Next up are the inseparable Adrian (252) and Nigel Payne (251) and their mate George Oertel (255). These three took a break from corporate life and immersed themselves in the trail for three weeks. By all accounts, they have been rewarded with an experience which has suggested they will be back. From the bleakness of the state of South African business, they have seen another side of the breadth of South Africa which gives us hope. They will be remembered for their politeness and manners, which in a world of riders increasingly demanding much from their race organisers is a refreshing approach and one which is consistent with the ethos of the trail where one is hosted as a guest, rather than served as a racer. Well done gents on the manner you have gone about your business.

Leading the aforementioned group out of the valley via the traditional exit is Gary Preston, rider number 211, he’s also set to finish his second RASA. Gary will be finishing alongside his fellow start group rider and mate Alex March (245). Alex has had a very solid outing for his first time on the trail, hardly putting a foot wrong. They will be joined by rider number 52, Ingrid Avidon who is also getting her second blanket. Ingrid has, with a great sense of humour, photoblogged her way down the trail, clearly also enjoying the free spirit experience.

Gary Preston was a joint recipient of the Stone Saddle award in 2015. His efforts to finish and conquer Stettyns were described by fellow blanket wearer Stu Brew as follows, “The final day of RASA requires extended qualities of resilience, tenacity and resolve. In 2015, Gary Preston displayed an awe inspiring depth and the extent to which these attributes can be held within an individual; demonstrating to the rest of us mere mortals that in fact, Stettyns is easy.” Well done Gary for another remarkable effort.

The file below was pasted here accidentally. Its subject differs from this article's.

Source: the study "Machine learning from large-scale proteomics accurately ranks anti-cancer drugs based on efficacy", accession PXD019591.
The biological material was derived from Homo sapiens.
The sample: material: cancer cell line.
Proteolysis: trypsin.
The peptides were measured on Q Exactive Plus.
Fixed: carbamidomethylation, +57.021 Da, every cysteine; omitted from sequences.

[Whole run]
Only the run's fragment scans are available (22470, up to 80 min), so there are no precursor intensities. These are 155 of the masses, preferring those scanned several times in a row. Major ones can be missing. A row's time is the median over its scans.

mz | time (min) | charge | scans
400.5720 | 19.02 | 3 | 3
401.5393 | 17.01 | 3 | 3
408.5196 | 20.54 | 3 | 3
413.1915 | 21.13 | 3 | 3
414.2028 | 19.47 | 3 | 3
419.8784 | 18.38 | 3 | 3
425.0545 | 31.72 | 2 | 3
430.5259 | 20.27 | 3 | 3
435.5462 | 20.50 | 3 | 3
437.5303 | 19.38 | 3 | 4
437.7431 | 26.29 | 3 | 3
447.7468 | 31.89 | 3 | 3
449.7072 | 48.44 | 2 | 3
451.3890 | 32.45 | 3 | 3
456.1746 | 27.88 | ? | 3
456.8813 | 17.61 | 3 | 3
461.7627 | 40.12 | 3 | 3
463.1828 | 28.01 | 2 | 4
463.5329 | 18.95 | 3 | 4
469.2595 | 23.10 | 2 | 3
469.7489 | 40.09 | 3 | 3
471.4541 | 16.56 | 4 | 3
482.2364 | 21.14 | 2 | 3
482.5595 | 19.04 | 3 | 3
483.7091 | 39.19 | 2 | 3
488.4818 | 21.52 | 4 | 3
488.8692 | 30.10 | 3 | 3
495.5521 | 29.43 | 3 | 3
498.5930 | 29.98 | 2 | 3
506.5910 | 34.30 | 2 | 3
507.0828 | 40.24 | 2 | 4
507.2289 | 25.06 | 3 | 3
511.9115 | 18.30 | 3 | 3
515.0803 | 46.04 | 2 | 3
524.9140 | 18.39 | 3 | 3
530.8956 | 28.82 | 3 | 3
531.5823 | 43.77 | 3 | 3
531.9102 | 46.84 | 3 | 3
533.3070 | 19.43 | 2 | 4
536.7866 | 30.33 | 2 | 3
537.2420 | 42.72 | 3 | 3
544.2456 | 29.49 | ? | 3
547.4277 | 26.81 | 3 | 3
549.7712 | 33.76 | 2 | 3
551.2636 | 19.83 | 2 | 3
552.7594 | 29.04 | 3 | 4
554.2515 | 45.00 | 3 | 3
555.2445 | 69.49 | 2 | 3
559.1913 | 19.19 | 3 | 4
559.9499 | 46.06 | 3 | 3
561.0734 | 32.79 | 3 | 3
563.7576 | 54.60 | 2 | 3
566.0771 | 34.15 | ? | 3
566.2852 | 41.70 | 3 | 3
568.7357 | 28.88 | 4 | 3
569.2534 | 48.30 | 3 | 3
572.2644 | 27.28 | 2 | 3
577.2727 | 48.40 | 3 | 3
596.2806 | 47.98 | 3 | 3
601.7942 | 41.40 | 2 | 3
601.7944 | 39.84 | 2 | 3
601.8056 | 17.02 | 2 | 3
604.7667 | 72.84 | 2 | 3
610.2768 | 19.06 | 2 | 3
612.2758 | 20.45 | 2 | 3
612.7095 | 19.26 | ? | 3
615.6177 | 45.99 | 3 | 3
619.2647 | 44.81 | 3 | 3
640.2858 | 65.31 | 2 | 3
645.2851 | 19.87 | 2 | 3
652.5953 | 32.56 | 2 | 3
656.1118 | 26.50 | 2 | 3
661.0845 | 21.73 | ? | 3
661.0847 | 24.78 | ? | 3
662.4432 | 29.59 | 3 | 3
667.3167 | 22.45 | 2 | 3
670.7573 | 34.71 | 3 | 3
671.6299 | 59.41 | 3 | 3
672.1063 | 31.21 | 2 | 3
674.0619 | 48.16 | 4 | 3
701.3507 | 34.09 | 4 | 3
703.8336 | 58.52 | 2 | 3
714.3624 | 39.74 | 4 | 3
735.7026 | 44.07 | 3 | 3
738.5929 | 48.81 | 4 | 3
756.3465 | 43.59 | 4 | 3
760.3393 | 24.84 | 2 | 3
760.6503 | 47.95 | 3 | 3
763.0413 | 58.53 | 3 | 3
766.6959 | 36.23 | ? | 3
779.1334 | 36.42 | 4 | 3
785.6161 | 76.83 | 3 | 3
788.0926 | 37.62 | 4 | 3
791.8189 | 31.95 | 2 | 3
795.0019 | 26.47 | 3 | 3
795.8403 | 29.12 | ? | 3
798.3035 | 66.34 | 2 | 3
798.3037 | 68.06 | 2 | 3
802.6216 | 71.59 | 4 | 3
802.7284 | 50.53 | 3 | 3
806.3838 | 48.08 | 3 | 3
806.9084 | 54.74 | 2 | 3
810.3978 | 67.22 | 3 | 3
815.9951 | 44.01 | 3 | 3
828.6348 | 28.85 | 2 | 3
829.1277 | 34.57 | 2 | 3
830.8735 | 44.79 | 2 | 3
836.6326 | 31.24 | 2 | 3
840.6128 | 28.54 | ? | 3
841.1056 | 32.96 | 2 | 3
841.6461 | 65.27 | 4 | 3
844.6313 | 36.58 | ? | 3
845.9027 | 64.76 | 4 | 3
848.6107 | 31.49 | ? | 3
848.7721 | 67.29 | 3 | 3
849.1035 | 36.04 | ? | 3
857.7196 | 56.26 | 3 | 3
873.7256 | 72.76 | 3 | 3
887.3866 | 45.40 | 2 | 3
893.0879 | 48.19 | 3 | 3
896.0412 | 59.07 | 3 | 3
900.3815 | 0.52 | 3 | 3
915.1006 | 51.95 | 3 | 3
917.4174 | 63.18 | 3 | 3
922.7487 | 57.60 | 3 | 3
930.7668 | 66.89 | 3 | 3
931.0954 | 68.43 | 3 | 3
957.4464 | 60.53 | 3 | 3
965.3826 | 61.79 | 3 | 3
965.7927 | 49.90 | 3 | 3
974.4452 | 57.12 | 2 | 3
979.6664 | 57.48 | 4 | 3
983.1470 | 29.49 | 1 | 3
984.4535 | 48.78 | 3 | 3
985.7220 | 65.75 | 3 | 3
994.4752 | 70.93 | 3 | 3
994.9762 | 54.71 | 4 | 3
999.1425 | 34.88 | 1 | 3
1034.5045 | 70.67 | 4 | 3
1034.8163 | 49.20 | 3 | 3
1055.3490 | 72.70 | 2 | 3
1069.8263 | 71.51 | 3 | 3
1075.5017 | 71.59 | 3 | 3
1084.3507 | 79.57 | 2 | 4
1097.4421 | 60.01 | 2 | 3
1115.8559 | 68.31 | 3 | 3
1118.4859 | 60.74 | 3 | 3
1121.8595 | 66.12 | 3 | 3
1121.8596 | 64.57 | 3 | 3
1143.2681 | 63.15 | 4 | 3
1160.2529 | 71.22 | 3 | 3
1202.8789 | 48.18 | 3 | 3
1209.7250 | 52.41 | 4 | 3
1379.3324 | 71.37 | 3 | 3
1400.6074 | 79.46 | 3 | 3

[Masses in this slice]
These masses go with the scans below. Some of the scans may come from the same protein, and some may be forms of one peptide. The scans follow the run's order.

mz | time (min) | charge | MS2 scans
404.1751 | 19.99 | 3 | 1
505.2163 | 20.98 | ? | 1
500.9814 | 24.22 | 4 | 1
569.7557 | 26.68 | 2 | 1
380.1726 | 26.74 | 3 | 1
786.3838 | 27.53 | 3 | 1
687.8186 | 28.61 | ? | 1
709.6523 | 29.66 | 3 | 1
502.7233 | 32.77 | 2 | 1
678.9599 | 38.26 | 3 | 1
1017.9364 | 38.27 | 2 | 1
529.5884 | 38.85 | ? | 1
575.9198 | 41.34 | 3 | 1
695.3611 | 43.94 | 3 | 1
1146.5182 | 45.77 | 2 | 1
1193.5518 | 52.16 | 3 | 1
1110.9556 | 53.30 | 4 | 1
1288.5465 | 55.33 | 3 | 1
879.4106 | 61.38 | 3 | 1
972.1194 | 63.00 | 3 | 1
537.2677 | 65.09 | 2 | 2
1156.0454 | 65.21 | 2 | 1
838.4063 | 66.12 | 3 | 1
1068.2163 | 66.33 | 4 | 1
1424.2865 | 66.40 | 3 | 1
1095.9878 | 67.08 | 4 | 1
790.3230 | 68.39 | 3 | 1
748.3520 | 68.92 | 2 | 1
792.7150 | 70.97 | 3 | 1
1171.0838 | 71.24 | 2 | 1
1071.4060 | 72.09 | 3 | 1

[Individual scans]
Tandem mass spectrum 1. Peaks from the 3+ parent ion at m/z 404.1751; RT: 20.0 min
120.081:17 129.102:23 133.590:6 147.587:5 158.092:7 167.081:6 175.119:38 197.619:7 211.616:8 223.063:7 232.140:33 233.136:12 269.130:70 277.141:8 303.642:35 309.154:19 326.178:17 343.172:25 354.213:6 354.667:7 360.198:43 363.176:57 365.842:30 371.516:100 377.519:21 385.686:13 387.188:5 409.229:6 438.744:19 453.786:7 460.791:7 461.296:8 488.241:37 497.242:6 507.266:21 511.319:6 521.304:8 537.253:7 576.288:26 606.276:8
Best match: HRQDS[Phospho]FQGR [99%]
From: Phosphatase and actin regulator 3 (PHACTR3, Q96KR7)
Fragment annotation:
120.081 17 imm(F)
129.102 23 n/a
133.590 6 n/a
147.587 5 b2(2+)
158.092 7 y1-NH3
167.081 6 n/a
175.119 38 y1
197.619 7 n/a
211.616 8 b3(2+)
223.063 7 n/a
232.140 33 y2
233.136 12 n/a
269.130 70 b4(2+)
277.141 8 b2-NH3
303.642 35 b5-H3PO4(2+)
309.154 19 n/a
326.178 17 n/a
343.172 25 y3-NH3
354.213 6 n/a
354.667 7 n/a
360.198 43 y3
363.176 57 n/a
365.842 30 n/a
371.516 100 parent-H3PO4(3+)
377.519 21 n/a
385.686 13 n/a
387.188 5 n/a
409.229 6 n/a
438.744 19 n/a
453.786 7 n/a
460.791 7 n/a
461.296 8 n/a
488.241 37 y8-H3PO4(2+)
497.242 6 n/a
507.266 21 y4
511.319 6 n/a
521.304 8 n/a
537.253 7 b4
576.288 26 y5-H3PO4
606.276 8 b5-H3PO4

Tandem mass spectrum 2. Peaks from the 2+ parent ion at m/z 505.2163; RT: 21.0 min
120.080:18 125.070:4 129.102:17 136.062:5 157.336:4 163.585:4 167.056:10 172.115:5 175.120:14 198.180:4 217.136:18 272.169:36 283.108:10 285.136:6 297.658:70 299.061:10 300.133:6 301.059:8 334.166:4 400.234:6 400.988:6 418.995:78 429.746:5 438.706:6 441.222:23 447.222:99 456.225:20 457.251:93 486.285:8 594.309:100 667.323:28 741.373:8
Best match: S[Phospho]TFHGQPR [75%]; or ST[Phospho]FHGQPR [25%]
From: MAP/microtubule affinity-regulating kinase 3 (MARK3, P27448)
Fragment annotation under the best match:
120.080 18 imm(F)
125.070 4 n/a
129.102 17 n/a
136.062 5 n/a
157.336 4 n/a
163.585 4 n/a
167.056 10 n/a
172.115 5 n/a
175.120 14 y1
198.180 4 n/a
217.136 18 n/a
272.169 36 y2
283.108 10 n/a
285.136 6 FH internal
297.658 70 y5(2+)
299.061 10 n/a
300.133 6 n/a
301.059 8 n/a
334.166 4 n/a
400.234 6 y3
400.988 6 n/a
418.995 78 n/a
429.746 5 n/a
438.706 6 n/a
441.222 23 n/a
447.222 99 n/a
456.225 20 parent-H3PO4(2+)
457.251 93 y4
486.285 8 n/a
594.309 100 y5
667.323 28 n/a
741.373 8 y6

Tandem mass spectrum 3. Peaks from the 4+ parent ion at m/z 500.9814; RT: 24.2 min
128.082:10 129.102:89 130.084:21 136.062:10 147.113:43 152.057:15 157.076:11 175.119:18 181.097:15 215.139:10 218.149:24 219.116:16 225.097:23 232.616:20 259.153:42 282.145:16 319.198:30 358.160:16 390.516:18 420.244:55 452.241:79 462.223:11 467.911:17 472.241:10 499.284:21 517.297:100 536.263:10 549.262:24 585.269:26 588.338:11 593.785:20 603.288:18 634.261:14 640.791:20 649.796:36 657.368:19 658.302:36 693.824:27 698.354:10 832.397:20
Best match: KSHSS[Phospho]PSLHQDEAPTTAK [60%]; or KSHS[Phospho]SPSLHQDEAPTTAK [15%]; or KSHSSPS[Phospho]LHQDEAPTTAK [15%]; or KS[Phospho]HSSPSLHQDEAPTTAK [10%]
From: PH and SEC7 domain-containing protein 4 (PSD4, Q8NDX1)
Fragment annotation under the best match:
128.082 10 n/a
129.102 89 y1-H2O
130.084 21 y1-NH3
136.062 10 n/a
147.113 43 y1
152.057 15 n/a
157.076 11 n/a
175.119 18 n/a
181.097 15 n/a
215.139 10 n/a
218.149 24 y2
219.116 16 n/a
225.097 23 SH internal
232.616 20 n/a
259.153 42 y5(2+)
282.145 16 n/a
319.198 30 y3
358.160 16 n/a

Mike Nixon (224) is one of those riders who has finished every Cape Epic stage ever! – today he finishes another of the big challenges he has taken on in life. The great thing about what he achieves today, is that it is so incomparable to anything else he has ever done. I am sure the last thing on his mind will be comparisons as today will be all about finishing an incredible three week journey where he has met so many different riding mates and different experiences on his mtb. Well done Mike.

So those are the finishers today, a big group and I have no doubt, a very big welcoming party, Diemersfontein is set to celebrate tonight.

Back to Trouthaven. Getting in early were Trevor Elliot (280), Shaun Tischendorf (246), Greg Simmons (197), Ray Sephton aka Barkley Boy (123) and Jan van de Putte. They will have booked early beds at the Trouthaven cottages. Joining them is Brad van der Westhuizen, rider number 170, who will be looking to show the rest of aforementioned, the route to their permanent numbers. My guess is that with the predicted weather being good tomorrow, this group will be headed for a lunchtime finish at Diemersfontein tomorrow. (They have had data signal all afternoon so they will be reading this, please don’t disappoint me, guys. PS. Brad the beer is cold at the end and the Cape rivers just look like beer).